In accordance with BSD Policy 3422 and BSD Procedure 3422, BSD partners with ImPACT to provide trained clinicians with neurocognitive assessment tools and services as part of determining safe return to play decisions. Through this partnership, BSD will include information from healthcare providers when a student athlete is examined post-concussion. However, final approval for the return to play protocol must include a recommendation from a Credentialed ImPACT Consultant. There are a number of Credentialed ImPACT Consultants from which families can choose to visit. As always, a family may also choose to see their primary care physician to seek information regarding care.
Credentialed ImPACT Consultants:
- Swedish Spine, Sports & Musculoskeletal Medicine – CIC PASSPORT
Renee Low, PhD, CIC
1600 East Jefferson St Suite 300 Seattle , WA 98122 PHONE: (425) 498-2272 Get Directions
- Washington Institute Of Sports Medicine – CIC
Thomas Depuydt, MD, CIC
12707 120th Ave NE Ste 100 Kirkland, WA 98034 PHONE: (425) 820-2110 Get Directions
- Harborview Medical Center
Stan Herring, MD, CIC and David Coppel, PhD, CIC
908 Jefferson Street Seattle, WA 98104 PHONE: 206-744-8000 Get Directions
- Seattle Sports Concussion Program CIC
Stan Herring, MD, CIC, David Coppel, PhD, CIC and David Breiger, PhD
4800 Sandpoint Way NE Seattle, WA 98105 PHONE: (206) 987-2109 Get Directions
*This clinic is associated with Children’s Hospital
- Brain Centers NW
David Burns, DACNB
2115 NW Poplar Way Issaquah, WA 98027 PHONE: (800) 688-1183 Get Directions
- Harborview Medical Center – Pediatric Clinics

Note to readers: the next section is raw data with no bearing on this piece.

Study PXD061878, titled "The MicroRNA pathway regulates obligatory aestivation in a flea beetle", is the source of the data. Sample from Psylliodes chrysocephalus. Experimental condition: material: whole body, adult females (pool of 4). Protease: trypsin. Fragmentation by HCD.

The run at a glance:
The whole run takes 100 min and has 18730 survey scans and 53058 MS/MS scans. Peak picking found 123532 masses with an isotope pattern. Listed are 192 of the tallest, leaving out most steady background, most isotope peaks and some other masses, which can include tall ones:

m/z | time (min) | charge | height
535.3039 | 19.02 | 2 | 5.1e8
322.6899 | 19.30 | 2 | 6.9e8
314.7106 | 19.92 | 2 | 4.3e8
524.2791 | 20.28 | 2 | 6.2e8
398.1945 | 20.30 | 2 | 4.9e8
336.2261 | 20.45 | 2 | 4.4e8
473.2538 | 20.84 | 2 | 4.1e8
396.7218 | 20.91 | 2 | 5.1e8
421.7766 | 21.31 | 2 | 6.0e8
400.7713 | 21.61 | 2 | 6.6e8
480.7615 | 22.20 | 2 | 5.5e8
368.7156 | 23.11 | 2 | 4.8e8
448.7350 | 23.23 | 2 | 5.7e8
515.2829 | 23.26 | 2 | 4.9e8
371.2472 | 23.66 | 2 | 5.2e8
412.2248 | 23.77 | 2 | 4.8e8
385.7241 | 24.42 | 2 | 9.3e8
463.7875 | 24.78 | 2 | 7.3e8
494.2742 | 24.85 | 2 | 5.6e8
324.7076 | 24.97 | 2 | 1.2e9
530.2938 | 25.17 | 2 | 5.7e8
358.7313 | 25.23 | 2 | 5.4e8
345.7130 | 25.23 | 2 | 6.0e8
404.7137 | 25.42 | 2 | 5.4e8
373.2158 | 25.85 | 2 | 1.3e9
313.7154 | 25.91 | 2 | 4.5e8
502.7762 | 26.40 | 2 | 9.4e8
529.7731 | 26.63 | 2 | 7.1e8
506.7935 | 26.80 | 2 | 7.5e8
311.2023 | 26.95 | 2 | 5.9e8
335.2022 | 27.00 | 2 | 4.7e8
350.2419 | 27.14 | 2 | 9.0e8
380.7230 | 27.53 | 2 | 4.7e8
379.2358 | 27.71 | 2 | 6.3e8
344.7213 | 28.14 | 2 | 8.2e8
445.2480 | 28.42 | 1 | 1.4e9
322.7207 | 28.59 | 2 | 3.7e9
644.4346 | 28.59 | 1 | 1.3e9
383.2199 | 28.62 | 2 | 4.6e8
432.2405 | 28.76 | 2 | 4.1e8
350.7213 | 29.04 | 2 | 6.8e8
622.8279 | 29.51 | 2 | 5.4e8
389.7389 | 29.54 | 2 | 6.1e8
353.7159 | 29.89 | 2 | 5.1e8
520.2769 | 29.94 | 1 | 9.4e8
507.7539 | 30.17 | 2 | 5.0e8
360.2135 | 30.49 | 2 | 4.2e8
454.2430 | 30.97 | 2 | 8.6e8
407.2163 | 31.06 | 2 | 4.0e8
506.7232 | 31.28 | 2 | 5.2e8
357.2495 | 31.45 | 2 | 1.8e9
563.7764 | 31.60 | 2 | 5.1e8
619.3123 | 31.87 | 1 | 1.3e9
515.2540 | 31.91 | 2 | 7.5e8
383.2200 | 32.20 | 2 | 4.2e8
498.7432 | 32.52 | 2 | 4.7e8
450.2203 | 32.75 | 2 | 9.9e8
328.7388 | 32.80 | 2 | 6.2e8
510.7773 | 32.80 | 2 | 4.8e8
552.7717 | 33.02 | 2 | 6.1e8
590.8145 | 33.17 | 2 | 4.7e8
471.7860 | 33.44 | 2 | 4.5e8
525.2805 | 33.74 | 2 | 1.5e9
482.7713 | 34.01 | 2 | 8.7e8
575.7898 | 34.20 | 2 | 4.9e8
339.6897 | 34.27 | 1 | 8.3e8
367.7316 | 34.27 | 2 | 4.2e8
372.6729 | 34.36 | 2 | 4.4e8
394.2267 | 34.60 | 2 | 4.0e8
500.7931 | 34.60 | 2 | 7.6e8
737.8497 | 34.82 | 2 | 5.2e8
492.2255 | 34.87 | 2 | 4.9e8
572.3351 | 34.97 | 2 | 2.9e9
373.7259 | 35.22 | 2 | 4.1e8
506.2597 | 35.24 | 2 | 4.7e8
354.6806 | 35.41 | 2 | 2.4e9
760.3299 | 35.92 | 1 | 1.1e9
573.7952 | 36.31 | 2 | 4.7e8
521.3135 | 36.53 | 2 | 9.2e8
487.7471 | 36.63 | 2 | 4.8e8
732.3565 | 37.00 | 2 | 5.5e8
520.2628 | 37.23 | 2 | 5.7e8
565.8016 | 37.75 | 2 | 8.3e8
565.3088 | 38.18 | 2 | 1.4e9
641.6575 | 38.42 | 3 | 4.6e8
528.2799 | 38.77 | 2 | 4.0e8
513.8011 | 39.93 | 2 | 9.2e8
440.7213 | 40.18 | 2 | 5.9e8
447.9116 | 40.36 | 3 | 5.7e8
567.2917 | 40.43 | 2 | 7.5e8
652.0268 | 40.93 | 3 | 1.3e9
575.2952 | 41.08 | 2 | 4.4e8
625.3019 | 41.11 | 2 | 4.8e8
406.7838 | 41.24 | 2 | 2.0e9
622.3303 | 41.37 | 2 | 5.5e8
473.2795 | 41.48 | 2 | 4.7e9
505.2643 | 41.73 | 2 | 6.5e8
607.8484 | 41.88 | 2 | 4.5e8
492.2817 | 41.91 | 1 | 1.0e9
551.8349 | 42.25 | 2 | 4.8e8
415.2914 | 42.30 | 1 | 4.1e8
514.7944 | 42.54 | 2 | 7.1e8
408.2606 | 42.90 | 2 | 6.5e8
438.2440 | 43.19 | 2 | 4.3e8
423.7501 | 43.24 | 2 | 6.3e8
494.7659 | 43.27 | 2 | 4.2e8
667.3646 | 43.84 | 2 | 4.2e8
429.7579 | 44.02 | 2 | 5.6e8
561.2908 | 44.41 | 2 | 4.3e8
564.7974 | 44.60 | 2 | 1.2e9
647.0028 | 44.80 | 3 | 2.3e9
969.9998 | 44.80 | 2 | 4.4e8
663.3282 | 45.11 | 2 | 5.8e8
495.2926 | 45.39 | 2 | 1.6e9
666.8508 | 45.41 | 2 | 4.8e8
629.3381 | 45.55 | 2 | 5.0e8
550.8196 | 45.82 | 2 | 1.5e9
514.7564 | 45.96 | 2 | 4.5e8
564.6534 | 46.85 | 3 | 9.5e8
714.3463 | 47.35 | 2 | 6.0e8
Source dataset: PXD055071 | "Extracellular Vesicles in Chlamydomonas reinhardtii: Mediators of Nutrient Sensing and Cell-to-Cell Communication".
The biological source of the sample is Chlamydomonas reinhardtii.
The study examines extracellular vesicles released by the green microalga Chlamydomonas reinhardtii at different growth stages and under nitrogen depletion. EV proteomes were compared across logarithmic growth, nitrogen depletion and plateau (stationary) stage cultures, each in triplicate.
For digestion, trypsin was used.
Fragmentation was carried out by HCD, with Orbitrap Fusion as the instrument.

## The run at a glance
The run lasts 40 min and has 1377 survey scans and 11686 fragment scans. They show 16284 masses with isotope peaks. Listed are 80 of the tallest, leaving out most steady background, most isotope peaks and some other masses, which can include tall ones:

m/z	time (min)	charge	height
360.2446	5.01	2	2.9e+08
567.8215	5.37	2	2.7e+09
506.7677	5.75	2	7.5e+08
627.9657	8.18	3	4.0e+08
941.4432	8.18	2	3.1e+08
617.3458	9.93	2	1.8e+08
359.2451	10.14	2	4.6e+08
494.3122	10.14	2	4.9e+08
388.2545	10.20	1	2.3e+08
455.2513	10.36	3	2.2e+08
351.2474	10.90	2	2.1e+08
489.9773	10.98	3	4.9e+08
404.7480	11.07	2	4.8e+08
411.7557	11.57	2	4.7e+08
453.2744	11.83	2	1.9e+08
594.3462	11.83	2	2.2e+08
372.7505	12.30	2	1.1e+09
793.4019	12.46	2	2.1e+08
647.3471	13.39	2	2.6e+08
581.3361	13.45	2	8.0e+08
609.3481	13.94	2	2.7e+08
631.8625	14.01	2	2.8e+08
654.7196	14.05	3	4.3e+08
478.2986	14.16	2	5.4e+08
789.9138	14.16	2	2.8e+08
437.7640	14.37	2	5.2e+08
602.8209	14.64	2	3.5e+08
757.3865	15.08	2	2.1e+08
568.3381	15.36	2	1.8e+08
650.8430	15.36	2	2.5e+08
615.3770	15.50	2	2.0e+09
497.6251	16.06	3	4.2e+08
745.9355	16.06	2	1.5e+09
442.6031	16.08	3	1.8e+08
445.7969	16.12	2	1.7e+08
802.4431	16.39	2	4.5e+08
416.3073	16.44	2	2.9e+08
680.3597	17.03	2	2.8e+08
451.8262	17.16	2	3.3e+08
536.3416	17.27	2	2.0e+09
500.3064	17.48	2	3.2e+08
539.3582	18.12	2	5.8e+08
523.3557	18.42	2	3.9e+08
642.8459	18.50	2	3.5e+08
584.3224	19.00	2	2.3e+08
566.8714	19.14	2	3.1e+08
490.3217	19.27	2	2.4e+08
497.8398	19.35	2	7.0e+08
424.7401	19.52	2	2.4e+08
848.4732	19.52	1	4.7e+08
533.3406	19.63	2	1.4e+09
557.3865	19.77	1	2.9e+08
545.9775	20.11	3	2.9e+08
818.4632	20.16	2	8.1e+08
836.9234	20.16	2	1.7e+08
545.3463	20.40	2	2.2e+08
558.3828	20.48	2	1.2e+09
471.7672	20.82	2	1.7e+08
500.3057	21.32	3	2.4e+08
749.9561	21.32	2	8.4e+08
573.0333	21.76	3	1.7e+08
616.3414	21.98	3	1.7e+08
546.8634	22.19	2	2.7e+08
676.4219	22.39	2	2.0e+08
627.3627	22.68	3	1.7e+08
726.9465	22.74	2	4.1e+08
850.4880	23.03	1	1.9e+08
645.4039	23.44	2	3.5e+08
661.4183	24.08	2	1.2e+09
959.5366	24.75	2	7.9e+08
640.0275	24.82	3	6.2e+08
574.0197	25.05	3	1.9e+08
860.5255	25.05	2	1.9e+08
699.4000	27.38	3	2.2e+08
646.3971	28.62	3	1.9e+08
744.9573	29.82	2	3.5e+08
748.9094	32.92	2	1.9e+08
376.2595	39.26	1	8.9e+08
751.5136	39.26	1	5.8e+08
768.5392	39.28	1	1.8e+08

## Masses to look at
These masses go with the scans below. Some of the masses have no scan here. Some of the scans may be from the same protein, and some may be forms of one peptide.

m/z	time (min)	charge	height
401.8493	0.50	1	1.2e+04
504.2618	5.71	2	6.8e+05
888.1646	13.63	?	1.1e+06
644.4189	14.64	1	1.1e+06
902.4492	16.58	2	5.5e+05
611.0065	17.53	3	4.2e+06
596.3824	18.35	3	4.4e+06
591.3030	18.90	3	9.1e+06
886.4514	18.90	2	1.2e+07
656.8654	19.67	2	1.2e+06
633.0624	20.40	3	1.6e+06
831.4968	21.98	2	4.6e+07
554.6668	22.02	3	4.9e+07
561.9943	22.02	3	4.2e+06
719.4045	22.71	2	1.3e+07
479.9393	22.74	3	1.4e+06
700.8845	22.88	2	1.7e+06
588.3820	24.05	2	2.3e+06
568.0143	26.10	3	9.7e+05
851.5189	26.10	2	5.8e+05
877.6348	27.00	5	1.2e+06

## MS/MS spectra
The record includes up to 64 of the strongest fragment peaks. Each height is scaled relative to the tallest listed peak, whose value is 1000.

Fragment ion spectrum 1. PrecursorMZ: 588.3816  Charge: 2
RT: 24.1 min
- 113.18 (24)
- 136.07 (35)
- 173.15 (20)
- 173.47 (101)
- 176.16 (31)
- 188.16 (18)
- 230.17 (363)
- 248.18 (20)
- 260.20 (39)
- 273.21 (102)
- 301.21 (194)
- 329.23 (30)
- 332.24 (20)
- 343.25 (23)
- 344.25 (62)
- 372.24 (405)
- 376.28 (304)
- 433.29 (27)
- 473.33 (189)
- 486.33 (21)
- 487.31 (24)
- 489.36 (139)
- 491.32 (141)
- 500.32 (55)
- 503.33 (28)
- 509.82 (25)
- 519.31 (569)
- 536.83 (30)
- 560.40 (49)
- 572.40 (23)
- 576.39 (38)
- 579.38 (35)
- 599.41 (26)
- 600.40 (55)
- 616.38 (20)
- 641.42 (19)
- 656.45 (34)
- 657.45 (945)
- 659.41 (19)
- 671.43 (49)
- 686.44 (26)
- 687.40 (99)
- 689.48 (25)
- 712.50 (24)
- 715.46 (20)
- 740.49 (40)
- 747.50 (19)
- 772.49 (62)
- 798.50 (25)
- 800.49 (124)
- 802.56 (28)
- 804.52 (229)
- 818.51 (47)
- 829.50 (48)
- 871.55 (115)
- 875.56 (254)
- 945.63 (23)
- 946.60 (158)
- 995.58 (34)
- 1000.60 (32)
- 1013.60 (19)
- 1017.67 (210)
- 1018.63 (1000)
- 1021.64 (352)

Kyle Yasuda, MD
325 9th Ave Seattle, WA 98124 PHONE: (206)744-9511 Get Directions
Licensed Healthcare Providers
Providers that are currently allowed return-to-play authorization include:
- Medical Doctors (MD)
- Doctor of Osteopathy (DO)
- Advanced Registered Nurse Practitioners (ARNP)
- Physician Assistants (PA)
- Licensed Certified Athletic Trainers (ATC, AT/L)*
Providers that are currently not allowed provide return-to-play authorization include:
- Physical Therapists (DPT, PT, FAAOMPT)
- Physical Therapist Aides
- Chiropractors (CD)
- Dentists (DDS)
Return to Play Progression
Before the student athlete can return to full participation or competition, there is a mandatory 5-Step Return to Play Progression that each student athlete must complete. The progression begins after:
- It is determined that the athlete is asymptomatic
- The repeat ImPACT test scores are as good or better than the baseline scores
- The patient’s neurologic exam needs to be normal
Once the criteria have been met, it is the role and responsibility of the Certified Athletic Trainer or Athletic Director to complete the 5-Step Progression with the student athlete. Important information to remember during the implementation of the care plan includes:
- Coaches, parents, team volunteers, teachers, and other students cannot administer or oversee the progression. Information provided to the Athletic Trainer from these care team members are useful tools, but the Athletic Trainer and Athletic Director oversee the care plan.
- If symptoms should occur during one of the five stages, the student athlete is removed from that day’s activities, rested, and re-evaluated 24 hours later by the Athletic Trainer. If the student athlete presents symptom-free, then the previous day’s step is repeated.
- Once the student athlete has successfully completed each stage, he/she may resume full practice participation per the approval of the Athletic Trainer.
- Competition participation may only be engaged in if the student athlete has participated in at least one day of full practice prior to the match/game/meet/etc.; the actual competition cannot constitute the first full practice.
5- Step Return to Play Progression
|Step 0||Rest until 24h symptom free||Rest and relaxation|
|Step 1||Light Aerobic Activity||Walking, stationary bike without resistance|
|Step 2||Sports- Specific Activity||Running/ Jogging – No contact activity|
|Step 3||Non- Contact Training Drills||Drills without possibility for contact/ may begin lt. resistance tr.|
|Step 4||Full Practice||Normal practice activity (full pads/ full gear)|
|Step 5||Full Participation||Normal game/ meet/ competition activity|